It is pretty well established that the obliquity of the earth's orbit triggers the end of glacials although not every 41000 years. Recently (past million years) only about every third nudge from obliquity has ended a glacial period, probably as the ice is finally thick enough to be unstable and to have accumulated a large enough load of clathrates to trigger a run away warming once melting has started. In the interglacial, carbon sinks, not the least of which is the accumulation of a hundred meters or so of coral, remove Carbon from the atmosphere. We then slide into a glacial. The worry today is that we will have a rather sudden warming jump as masses of methane clathrates disintegrate. This will shift the growing areas of our major grain crops. No problem for Giya but human populations will experience epic starvation. It is pretty certain that our carbon emissions have put off the slide into a glacial but too much would also cause huge disasters.
Since ~1971 leaders of nations and experimental sciences compromised observations in an attempt to control reality. Like us, they can only change things inside their own ego cage: Cause-and-effect controls things outside - in reality.
A few of many experimental observations that undercut AGW claims:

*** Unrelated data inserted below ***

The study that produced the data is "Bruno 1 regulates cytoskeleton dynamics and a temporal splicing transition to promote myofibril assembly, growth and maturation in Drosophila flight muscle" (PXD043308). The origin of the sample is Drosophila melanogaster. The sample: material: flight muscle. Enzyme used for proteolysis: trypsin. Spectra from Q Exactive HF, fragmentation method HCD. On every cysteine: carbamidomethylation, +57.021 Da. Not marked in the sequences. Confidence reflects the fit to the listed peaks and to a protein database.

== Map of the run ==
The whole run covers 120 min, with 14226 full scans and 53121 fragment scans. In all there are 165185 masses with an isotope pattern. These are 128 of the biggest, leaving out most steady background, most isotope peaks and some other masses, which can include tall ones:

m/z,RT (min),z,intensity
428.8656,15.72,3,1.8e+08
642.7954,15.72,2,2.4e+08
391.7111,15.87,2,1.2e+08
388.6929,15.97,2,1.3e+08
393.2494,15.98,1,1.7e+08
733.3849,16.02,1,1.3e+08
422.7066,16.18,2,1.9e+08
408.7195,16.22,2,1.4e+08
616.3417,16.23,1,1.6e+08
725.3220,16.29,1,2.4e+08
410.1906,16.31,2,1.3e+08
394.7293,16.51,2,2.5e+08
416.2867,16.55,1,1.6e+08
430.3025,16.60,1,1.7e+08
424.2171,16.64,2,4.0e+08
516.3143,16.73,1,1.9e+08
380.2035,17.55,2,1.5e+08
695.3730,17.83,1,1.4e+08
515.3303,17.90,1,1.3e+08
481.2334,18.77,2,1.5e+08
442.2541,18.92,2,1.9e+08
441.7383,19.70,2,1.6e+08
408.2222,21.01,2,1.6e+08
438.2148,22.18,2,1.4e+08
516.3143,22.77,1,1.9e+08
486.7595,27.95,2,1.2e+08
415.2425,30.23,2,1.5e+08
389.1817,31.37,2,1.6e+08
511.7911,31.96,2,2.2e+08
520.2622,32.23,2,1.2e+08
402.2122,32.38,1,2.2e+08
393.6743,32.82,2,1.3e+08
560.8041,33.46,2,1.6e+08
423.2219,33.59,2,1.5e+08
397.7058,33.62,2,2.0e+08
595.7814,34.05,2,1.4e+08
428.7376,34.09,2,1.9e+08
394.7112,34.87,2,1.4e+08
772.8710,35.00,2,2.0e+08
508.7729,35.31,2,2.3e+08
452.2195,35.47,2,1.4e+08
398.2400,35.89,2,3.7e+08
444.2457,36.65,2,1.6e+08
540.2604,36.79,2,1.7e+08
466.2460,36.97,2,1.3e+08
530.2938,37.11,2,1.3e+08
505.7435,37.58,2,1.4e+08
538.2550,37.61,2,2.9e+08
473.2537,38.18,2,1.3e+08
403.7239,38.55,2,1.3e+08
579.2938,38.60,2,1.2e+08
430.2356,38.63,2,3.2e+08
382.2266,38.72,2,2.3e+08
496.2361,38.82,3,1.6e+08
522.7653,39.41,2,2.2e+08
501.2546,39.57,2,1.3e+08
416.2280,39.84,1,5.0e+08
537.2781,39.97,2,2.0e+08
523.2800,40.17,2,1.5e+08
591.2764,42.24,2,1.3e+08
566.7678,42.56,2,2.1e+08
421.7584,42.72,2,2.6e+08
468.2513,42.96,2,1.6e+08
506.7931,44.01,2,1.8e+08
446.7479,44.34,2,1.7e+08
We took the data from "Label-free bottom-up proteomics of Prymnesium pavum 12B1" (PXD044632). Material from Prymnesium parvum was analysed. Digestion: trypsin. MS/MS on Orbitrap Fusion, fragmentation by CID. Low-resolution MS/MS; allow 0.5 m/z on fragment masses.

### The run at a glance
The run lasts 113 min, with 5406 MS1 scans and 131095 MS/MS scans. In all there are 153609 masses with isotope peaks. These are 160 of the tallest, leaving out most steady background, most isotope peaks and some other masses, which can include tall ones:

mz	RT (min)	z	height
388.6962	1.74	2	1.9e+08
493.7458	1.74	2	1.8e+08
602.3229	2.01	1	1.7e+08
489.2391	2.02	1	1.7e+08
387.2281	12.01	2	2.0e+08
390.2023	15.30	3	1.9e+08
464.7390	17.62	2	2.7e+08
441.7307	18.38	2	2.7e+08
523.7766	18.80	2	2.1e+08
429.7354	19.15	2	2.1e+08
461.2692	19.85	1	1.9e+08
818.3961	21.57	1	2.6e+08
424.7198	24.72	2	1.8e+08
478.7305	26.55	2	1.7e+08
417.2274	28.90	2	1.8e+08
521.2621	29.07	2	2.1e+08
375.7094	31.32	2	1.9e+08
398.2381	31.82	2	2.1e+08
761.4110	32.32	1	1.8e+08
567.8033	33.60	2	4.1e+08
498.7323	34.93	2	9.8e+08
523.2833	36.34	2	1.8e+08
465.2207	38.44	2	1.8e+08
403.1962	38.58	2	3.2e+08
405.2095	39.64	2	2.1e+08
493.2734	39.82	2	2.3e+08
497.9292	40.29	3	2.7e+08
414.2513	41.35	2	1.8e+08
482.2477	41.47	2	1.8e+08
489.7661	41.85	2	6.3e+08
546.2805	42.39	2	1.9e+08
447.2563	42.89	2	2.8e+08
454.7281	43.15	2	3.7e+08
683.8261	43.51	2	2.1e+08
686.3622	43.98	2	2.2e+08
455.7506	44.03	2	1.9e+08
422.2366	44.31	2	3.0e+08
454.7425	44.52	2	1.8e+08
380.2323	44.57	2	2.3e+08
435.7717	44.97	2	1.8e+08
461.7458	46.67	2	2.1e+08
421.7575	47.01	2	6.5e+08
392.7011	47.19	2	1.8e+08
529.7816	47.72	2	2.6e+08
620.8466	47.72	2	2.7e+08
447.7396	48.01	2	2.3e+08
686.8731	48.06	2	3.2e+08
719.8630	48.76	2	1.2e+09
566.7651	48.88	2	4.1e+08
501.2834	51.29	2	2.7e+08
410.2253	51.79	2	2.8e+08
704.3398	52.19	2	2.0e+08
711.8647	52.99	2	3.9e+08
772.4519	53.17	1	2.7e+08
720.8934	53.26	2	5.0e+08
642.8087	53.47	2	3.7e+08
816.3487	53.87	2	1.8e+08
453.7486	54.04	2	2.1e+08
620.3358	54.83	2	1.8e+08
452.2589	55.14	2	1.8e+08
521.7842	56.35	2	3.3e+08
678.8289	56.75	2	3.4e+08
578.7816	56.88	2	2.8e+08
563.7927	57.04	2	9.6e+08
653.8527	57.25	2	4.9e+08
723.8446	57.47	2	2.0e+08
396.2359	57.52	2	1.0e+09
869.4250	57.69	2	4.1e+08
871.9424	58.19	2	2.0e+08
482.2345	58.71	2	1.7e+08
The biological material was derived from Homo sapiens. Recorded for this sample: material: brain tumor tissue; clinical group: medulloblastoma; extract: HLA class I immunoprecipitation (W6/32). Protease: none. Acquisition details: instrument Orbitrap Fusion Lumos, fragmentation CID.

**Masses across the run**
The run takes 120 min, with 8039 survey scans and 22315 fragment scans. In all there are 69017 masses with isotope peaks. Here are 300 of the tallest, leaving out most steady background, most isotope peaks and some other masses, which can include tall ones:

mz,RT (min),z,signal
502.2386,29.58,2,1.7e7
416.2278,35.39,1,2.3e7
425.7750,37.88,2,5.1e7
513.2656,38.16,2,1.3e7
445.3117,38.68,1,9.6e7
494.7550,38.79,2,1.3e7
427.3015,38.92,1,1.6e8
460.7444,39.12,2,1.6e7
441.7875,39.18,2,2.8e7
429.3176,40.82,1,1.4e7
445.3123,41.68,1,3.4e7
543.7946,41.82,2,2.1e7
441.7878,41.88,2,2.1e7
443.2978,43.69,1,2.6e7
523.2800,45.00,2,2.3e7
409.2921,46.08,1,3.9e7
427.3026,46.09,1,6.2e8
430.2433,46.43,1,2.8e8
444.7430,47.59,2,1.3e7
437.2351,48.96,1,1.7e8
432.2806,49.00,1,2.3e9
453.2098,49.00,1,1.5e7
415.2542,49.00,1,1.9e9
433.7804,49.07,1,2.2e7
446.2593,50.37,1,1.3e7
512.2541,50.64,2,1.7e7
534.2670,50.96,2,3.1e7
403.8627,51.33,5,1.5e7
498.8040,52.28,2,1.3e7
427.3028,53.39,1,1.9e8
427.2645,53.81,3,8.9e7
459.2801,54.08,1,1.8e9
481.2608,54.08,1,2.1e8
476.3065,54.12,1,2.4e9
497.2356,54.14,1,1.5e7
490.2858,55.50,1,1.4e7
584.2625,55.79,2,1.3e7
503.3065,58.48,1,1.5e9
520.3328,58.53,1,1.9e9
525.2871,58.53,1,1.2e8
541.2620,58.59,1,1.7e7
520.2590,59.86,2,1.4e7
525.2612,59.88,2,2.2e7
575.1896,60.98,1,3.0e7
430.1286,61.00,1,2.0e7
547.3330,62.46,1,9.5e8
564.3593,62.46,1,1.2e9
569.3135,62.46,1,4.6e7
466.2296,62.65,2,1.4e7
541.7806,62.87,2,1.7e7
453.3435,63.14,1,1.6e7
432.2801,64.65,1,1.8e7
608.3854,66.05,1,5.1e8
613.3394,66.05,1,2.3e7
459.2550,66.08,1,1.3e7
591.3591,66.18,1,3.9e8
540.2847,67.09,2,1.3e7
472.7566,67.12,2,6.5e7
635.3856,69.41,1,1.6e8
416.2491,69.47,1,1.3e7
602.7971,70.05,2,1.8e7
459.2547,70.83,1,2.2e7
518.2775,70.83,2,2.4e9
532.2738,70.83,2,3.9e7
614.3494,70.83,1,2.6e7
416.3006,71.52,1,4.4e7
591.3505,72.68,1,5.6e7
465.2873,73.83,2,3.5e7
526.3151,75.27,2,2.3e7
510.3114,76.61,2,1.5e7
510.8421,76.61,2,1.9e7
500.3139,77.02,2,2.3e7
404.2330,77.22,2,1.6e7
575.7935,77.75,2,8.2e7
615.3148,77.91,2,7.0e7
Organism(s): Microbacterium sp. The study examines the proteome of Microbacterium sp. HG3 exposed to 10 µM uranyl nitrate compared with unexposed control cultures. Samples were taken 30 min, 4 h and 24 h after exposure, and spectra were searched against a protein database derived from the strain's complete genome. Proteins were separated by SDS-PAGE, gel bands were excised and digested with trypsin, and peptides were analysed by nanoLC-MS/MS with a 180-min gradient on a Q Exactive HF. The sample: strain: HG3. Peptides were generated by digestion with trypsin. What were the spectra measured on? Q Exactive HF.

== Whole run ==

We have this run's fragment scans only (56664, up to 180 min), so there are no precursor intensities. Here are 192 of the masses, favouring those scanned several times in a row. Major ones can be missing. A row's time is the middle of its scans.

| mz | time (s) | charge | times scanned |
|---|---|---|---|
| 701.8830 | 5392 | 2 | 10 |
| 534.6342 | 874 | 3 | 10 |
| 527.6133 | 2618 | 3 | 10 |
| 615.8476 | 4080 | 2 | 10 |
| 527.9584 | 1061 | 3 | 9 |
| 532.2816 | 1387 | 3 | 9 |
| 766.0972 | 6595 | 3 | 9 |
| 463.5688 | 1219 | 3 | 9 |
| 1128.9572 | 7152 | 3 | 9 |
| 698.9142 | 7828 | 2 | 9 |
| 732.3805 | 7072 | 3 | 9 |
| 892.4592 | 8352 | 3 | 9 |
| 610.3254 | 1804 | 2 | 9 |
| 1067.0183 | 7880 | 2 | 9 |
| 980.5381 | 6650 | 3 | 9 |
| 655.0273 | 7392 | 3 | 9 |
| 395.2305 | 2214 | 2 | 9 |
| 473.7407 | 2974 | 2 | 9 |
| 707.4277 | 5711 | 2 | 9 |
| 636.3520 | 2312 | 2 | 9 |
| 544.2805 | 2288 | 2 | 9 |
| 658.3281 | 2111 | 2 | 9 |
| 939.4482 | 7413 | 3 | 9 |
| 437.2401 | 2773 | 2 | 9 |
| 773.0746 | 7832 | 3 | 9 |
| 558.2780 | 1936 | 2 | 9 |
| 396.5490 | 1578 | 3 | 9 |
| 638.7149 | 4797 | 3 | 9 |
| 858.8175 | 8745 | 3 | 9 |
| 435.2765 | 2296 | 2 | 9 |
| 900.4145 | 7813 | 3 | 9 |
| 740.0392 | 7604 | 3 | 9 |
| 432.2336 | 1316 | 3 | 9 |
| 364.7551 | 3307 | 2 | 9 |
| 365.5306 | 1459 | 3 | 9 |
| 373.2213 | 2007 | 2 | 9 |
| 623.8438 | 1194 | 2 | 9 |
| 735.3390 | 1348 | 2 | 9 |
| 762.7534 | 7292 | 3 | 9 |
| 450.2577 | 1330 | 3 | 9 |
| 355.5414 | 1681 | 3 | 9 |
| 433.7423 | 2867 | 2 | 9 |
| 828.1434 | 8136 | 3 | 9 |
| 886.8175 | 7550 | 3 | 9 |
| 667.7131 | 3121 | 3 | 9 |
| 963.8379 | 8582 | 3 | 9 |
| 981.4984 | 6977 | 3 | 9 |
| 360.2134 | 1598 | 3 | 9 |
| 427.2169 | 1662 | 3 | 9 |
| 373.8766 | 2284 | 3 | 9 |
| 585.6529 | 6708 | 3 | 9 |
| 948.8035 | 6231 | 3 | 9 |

Earth's heat source is variable: The pulsar remains after making and spitting out fresh and highly radioactive debris from the supernova explosion that gave birth to the Solar System five billion years (5 Gyr) ago [Phys. Rev. Lett. 4, 8-10 (1960); ibid, 351-354 (1960); Nature 187, 36-38 (1960); Science 174, 1334-1336 (1971); Nature 240, 99-101 (1972); Trans. MO. Acad. Sci. 9, 104-122 (1975); Science 195, 208-209 (1977); Nature 270, 159 - 160 (1977); Science 201, 51-56 (1978); Geochem. J. 15, 245-267 (1981); Meteoritics 18, 209-222 (1983); Astron. Astrophys. 149, 65-72 (1985); Meteoritics Planet. Sci. 33, A97 (1998); ibid., 33, A99 (1998); J. Fusion Energy 19, 93-98 (2001); 32nd Lunar Sci. Conf., paper 1041, LPI Contribution 1080, ISSN No. 0161-5297 (2001); J. Fusion Energy 21, 193-198 (2002); National Geographic Magazine, feature story: "The Sun: Living with the Stormy Star (July 2004)].
With kind regards,
Oliver K. Manuel